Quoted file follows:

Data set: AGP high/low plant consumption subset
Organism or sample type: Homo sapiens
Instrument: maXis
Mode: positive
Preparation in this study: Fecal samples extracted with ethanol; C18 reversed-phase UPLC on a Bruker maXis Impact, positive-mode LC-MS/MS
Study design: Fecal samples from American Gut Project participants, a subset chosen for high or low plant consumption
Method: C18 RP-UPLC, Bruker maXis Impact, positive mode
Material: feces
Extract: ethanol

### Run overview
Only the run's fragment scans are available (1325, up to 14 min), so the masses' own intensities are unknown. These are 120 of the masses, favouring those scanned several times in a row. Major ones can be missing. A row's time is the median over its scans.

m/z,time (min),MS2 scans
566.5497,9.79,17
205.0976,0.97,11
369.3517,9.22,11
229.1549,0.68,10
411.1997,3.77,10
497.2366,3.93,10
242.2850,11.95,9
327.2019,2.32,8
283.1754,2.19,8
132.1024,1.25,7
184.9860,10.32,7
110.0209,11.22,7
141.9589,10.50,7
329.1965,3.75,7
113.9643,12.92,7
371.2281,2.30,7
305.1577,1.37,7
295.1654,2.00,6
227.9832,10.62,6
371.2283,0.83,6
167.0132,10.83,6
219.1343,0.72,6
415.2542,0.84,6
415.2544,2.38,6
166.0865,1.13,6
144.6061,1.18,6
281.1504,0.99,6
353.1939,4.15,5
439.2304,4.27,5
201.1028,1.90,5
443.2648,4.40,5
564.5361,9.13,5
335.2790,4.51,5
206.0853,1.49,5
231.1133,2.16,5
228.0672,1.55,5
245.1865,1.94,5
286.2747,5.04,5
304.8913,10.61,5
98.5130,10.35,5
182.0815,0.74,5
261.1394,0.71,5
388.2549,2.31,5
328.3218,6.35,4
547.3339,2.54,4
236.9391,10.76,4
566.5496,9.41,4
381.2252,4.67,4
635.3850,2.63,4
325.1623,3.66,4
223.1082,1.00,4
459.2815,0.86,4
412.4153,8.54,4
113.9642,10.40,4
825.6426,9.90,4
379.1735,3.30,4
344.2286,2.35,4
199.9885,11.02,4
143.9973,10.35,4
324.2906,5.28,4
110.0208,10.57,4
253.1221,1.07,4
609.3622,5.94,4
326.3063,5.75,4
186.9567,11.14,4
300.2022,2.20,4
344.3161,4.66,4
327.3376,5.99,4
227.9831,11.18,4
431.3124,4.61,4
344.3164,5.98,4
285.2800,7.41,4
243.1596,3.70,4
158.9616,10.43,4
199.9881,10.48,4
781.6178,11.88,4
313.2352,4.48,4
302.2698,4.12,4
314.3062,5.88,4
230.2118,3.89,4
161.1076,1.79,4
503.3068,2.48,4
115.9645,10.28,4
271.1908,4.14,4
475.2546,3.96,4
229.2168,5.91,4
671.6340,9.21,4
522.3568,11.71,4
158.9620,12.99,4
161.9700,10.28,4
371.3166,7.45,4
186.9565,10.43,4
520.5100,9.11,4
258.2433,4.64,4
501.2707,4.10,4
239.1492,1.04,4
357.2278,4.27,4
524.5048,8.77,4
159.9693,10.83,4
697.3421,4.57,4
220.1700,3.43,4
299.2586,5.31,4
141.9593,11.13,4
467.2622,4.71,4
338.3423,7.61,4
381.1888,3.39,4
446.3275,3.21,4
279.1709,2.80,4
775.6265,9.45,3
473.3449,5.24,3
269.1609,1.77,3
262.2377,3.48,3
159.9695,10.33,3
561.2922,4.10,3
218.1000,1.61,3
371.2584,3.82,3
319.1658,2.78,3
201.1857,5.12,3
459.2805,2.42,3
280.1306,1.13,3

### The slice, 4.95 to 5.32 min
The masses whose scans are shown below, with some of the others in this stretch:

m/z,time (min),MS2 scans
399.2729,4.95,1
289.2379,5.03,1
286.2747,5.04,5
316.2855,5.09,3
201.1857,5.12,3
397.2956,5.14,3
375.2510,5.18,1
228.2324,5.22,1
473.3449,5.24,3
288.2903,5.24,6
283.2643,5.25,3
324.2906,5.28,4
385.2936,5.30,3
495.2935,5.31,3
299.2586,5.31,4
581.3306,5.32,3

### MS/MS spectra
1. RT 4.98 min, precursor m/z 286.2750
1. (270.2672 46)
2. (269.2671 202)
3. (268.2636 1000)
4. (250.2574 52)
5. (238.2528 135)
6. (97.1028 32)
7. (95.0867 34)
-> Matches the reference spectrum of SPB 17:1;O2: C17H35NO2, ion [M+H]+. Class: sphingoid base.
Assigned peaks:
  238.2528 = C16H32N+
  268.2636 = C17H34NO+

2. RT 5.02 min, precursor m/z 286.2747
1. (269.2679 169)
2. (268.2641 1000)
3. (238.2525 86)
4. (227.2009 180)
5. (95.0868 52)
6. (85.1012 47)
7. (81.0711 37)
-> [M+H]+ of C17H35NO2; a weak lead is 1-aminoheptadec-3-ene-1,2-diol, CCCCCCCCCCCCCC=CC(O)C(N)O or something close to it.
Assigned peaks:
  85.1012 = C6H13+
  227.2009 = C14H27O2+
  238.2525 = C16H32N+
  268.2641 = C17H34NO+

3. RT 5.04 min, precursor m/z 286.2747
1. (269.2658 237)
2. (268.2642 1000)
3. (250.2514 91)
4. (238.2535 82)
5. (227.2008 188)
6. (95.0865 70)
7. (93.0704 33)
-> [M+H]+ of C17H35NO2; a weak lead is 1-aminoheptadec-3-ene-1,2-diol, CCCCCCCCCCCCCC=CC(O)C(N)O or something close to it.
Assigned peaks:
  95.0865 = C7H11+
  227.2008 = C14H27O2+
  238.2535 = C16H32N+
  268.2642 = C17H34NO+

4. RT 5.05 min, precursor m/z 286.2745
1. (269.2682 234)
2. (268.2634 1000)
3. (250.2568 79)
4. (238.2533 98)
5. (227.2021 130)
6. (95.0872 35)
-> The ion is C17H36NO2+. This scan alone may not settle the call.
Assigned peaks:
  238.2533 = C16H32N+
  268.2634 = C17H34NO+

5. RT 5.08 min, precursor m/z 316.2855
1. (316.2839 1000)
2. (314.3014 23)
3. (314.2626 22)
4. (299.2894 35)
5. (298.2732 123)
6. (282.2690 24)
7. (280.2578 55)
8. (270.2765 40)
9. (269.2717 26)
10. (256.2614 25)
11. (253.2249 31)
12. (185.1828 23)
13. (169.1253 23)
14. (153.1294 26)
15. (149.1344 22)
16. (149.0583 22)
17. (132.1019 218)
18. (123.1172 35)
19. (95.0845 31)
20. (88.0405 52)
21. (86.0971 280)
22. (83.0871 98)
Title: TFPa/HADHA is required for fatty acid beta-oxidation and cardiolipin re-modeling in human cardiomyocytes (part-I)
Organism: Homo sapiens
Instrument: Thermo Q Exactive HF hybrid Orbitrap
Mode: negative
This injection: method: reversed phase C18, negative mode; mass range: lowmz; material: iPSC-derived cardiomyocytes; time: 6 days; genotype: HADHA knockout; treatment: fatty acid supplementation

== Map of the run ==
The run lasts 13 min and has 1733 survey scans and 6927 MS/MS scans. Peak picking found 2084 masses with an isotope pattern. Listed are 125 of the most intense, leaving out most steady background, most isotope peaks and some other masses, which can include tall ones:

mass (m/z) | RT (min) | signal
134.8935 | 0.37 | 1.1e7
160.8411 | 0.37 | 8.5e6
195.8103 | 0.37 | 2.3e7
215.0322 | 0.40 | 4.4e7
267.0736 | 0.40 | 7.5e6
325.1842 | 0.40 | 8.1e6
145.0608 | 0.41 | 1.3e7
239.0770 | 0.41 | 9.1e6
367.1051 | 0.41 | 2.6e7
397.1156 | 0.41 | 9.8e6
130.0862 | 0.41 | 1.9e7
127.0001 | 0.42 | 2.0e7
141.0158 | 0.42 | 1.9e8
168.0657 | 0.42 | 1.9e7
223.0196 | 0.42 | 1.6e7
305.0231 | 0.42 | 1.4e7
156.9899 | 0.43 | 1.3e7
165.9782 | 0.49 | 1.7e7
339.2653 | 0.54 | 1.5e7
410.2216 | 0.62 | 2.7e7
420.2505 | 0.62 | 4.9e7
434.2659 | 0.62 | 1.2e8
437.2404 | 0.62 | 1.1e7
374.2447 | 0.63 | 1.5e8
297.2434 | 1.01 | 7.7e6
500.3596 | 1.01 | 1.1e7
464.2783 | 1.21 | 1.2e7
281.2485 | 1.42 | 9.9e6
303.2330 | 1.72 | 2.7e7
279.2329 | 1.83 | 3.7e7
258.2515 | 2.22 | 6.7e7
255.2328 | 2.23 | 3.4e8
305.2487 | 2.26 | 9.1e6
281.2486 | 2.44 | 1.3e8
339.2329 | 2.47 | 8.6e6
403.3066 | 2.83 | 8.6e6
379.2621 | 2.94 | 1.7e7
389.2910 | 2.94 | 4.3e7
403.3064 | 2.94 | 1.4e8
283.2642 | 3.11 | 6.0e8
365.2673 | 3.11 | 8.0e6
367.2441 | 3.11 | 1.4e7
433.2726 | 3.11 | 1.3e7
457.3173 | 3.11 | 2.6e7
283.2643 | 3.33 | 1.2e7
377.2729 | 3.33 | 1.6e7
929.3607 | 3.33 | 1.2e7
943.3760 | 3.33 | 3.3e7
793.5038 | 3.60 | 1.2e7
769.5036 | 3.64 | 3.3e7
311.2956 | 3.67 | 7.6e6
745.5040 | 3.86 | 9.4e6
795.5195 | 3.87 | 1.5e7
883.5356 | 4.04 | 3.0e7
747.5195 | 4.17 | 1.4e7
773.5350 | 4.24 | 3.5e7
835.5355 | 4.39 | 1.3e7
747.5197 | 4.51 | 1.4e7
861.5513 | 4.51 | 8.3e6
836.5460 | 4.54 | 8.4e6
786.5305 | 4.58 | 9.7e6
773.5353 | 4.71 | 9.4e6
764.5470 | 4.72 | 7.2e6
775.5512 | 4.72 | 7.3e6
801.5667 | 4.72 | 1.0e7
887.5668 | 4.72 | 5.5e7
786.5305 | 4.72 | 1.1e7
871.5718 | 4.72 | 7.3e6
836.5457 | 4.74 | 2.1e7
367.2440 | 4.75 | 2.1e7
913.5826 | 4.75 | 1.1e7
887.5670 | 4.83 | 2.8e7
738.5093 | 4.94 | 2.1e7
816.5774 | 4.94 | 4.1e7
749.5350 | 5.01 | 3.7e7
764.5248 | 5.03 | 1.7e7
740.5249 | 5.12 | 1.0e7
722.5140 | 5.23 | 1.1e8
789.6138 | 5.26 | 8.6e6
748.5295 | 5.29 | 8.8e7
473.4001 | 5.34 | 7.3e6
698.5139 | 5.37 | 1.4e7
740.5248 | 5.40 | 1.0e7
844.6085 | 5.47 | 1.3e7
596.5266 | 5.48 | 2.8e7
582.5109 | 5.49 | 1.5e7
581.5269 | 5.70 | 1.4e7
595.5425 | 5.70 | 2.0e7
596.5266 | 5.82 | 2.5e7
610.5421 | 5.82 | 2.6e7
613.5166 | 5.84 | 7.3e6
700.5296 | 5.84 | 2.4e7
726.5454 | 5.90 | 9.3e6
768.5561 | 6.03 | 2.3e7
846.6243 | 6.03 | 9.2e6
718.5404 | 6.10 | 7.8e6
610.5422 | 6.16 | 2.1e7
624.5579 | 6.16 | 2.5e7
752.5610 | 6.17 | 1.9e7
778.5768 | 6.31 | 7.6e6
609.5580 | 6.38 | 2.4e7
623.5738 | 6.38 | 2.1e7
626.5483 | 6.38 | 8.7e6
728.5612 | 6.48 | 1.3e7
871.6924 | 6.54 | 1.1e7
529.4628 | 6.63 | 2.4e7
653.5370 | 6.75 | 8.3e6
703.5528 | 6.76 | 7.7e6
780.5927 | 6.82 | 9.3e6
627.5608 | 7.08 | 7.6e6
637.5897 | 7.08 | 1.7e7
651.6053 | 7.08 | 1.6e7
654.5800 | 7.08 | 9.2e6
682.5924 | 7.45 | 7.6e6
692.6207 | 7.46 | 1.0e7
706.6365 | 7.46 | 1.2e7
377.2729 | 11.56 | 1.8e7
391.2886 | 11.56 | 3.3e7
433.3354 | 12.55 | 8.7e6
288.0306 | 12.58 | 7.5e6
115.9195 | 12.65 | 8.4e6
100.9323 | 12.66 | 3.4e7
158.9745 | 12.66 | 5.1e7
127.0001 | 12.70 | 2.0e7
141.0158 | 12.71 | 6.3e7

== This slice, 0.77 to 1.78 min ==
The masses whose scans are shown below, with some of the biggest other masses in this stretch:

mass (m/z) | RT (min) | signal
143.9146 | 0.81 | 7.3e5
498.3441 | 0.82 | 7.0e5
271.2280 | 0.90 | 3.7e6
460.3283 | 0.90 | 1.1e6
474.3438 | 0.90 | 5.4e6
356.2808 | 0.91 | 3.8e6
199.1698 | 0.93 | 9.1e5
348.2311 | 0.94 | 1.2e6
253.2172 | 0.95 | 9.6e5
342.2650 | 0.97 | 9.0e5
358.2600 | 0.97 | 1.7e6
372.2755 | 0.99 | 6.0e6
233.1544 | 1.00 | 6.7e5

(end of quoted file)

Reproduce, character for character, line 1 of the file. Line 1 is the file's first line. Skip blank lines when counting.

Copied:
Data set: AGP high/low plant consumption subset